The great news is that people in your community or location have been doing this type of disengagement for a long time. Go find those people and talk to them. Use what you can from what they know and rise up to the occasion of living your life for yourself and the good of your community, not for the profit of a few.
“…I believe a great opportunity for transformation is upon us. Creating new economies, home economies, economies based on reasoned and prudent systems of supply, demand, production, and consumption, will take a hands-on, homemade revolution. It will take a stepping-down from the mainstream marketing matrix. It will require a re-evaluation of wants and needs. In the end, it might well require a radical new legion of butch cookie makers to challenge the dominant economic paradigm.” (emphasis mine)
Or as another blogger Lee Roversi calls it, activism by lifestyle. How we go about our daily lives, I venture to say, is just as, or more important than letters to our senators, arbor day, or any other “special interest” activity. Why? Because our lifestyle is the bulk of our existence. It makes the biggest impact on how we use the Earth’s resources, and is the most visible message to others.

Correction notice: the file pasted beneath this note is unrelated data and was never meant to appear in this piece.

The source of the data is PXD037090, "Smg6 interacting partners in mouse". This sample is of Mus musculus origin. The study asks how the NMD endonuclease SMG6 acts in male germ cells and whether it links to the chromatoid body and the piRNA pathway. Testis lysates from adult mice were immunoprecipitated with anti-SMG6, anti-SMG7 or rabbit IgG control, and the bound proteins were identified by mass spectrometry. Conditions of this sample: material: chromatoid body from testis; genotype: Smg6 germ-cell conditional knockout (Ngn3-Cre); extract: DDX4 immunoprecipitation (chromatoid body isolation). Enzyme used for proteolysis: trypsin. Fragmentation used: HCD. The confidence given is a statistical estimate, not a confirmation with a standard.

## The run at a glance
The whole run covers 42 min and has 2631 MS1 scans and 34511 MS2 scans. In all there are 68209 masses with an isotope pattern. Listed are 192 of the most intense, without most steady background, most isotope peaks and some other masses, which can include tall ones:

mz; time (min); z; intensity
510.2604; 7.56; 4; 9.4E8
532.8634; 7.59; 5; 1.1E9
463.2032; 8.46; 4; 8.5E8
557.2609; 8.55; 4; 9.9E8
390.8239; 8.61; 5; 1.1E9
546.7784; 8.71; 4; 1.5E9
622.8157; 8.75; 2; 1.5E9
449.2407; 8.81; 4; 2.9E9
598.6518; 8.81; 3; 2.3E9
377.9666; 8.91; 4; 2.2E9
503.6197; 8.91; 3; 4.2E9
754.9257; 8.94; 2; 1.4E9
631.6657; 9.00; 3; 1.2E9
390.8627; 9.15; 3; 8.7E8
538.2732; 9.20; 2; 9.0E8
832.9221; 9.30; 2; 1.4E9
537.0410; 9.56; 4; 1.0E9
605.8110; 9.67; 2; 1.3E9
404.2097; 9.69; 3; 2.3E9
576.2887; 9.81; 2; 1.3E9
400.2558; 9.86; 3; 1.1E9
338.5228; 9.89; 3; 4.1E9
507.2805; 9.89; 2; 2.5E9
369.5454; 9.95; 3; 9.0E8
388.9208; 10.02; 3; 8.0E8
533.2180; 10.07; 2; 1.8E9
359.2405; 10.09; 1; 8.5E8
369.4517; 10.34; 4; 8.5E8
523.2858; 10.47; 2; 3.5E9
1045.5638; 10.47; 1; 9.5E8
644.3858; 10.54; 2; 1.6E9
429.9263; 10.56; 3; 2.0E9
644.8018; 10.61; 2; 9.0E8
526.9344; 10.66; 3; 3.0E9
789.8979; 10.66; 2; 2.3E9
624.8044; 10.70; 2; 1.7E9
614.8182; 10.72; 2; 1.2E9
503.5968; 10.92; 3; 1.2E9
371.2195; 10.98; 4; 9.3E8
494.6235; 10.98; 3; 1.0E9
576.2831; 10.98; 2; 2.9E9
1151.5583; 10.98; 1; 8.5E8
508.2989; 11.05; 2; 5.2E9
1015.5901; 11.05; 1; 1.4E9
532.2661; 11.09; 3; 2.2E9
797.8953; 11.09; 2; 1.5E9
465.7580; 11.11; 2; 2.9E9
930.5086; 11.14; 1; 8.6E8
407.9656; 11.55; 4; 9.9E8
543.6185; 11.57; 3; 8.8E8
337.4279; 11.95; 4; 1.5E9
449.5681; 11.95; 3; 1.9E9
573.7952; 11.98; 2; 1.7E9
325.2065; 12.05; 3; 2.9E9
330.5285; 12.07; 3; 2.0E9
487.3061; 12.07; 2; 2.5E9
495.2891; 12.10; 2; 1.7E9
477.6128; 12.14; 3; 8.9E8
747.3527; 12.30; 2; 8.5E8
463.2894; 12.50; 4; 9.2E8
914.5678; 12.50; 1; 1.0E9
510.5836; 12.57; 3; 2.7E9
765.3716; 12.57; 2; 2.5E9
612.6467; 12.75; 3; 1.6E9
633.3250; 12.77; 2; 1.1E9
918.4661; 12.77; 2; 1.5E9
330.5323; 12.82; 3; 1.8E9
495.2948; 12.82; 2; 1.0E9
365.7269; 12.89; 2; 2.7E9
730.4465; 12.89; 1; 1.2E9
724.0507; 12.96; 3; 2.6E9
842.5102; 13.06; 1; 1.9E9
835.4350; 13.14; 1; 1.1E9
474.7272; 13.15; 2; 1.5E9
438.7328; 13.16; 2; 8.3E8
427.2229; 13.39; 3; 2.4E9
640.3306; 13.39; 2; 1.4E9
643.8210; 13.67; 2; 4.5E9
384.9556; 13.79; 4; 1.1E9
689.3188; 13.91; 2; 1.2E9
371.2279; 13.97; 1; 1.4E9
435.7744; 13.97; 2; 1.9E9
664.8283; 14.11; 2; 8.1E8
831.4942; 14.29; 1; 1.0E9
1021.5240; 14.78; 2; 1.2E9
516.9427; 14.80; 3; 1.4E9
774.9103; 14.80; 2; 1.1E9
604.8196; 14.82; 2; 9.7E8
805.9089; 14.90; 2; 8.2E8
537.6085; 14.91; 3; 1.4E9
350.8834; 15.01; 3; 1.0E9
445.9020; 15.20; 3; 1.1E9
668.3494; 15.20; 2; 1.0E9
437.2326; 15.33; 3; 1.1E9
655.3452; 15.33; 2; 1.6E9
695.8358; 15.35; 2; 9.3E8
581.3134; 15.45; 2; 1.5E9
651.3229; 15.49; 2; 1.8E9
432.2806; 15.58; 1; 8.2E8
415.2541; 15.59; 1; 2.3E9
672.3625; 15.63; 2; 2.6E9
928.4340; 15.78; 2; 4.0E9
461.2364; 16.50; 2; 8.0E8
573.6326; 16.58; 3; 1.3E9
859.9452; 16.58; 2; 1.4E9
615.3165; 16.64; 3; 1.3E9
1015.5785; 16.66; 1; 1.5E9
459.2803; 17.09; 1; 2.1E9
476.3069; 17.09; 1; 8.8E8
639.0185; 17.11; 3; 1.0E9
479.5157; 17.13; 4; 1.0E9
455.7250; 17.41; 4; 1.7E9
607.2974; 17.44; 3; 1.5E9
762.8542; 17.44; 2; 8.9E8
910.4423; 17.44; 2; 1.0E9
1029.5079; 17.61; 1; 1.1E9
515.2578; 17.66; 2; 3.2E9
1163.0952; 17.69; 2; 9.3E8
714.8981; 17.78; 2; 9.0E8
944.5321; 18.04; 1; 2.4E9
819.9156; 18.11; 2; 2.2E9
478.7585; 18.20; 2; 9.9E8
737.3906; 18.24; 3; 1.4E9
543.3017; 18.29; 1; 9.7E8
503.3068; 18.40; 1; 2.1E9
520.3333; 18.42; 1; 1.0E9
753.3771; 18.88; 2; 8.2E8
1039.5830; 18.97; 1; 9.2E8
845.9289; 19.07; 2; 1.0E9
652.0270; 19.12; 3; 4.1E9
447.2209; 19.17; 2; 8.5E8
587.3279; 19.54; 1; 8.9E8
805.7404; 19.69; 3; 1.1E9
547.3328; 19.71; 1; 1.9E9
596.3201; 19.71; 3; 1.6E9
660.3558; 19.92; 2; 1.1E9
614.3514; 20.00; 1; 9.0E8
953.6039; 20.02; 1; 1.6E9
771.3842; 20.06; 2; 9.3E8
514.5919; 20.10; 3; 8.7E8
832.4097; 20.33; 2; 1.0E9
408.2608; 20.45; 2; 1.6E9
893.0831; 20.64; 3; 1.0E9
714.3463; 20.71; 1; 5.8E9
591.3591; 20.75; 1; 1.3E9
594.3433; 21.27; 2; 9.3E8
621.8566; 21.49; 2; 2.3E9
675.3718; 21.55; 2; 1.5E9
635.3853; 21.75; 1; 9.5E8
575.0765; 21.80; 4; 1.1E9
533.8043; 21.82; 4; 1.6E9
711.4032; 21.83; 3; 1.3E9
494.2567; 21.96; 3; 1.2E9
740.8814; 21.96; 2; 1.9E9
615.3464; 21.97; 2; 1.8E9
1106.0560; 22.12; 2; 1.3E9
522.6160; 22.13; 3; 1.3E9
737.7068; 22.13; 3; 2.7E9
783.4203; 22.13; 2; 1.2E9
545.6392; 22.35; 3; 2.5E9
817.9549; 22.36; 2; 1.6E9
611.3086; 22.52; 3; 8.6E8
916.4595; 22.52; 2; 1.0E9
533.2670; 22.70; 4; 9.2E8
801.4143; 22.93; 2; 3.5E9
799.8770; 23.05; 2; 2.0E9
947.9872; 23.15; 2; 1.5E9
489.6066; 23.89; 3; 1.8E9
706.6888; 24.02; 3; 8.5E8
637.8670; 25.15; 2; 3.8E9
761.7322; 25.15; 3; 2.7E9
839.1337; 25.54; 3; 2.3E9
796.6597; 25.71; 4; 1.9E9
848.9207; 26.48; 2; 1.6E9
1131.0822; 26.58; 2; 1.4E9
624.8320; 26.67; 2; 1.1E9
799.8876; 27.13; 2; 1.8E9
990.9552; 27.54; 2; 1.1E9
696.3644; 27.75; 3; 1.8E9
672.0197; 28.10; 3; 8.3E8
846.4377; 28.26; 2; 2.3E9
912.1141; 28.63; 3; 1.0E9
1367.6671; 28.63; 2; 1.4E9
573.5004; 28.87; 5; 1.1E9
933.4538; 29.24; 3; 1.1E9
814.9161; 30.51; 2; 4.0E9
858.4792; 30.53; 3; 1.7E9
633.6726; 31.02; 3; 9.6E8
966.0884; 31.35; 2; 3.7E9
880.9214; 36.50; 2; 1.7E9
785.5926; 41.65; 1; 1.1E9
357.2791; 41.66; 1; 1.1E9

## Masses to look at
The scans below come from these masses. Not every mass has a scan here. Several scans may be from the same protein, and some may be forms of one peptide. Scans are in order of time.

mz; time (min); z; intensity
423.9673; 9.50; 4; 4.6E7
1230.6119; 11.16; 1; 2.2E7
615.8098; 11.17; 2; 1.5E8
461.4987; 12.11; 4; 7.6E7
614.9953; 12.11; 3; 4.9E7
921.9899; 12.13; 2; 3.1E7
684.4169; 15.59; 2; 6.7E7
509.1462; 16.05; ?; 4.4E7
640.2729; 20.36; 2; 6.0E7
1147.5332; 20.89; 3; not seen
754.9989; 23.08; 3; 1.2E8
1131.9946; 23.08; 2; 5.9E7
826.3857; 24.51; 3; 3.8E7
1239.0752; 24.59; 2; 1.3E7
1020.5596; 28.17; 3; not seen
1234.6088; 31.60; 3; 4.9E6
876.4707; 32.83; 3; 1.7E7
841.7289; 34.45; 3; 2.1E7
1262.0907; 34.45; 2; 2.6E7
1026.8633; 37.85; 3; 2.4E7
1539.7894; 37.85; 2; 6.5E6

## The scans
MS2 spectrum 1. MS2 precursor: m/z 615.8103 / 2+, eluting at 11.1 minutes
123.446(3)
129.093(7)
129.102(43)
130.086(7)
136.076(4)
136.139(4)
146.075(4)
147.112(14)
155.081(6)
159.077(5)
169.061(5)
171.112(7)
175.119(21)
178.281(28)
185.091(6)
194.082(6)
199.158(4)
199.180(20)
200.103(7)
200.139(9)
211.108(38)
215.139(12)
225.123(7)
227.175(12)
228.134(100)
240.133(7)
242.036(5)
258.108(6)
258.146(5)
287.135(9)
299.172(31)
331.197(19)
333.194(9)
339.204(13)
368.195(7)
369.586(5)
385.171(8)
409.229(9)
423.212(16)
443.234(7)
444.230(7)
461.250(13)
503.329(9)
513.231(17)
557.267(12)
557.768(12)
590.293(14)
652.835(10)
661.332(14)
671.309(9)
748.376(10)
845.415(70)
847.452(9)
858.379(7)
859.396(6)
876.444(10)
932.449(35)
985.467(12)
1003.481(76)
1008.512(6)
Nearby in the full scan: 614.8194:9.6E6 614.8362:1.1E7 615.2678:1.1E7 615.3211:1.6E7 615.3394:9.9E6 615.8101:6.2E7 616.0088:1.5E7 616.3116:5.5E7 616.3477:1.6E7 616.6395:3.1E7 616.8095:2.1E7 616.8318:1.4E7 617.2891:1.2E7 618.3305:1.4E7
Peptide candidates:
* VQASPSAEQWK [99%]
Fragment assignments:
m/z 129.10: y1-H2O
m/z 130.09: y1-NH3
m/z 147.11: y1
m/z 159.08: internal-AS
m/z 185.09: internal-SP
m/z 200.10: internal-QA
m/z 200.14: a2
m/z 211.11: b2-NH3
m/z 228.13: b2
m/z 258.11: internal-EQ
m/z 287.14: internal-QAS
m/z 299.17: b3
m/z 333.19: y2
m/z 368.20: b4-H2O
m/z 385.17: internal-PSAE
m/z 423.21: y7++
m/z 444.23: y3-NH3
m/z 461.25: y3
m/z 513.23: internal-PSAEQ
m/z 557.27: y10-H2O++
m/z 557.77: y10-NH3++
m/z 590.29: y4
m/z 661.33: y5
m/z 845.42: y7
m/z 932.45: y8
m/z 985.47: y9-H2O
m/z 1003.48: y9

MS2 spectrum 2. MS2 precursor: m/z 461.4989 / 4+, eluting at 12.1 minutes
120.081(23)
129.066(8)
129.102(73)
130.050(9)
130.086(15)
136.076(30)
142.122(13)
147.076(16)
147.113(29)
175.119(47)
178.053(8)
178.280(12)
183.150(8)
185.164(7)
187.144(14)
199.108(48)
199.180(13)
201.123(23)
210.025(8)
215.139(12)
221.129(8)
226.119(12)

And this, which I LOVE is an excerpt from one of Fasenfest’s Blogs:
- Householding is not a gender-specific act
- Householding seeks to revise small-scale systems of home economics
- Householding eschews fast food, fancy packaging, and marketing hype
- Householding requires a connection with natural systems
- Householding sees value in the domestic
- Householding eschews “economies of scale” as maligned systems
- Householding seeks a healthy environment, family, and community as a barometer of its success
- Householding refuses the commodification of everyday skills
Well, Harriet, I’m a butch cookie maker, and have always seemed to be challenging dominant paradigms….I’m ready to find others out there who can identify themselves as Householders, making their homes the place where Spirit shines through, embodying the fact that what is personal IS political, and naturally making a better world for all of us.
If you, the reader, have thoughts on how you see your home being the center of your universe, please share your comments.
Inspirations that come from anywhere that cause us to listen with our hearts… unlocking them in the process.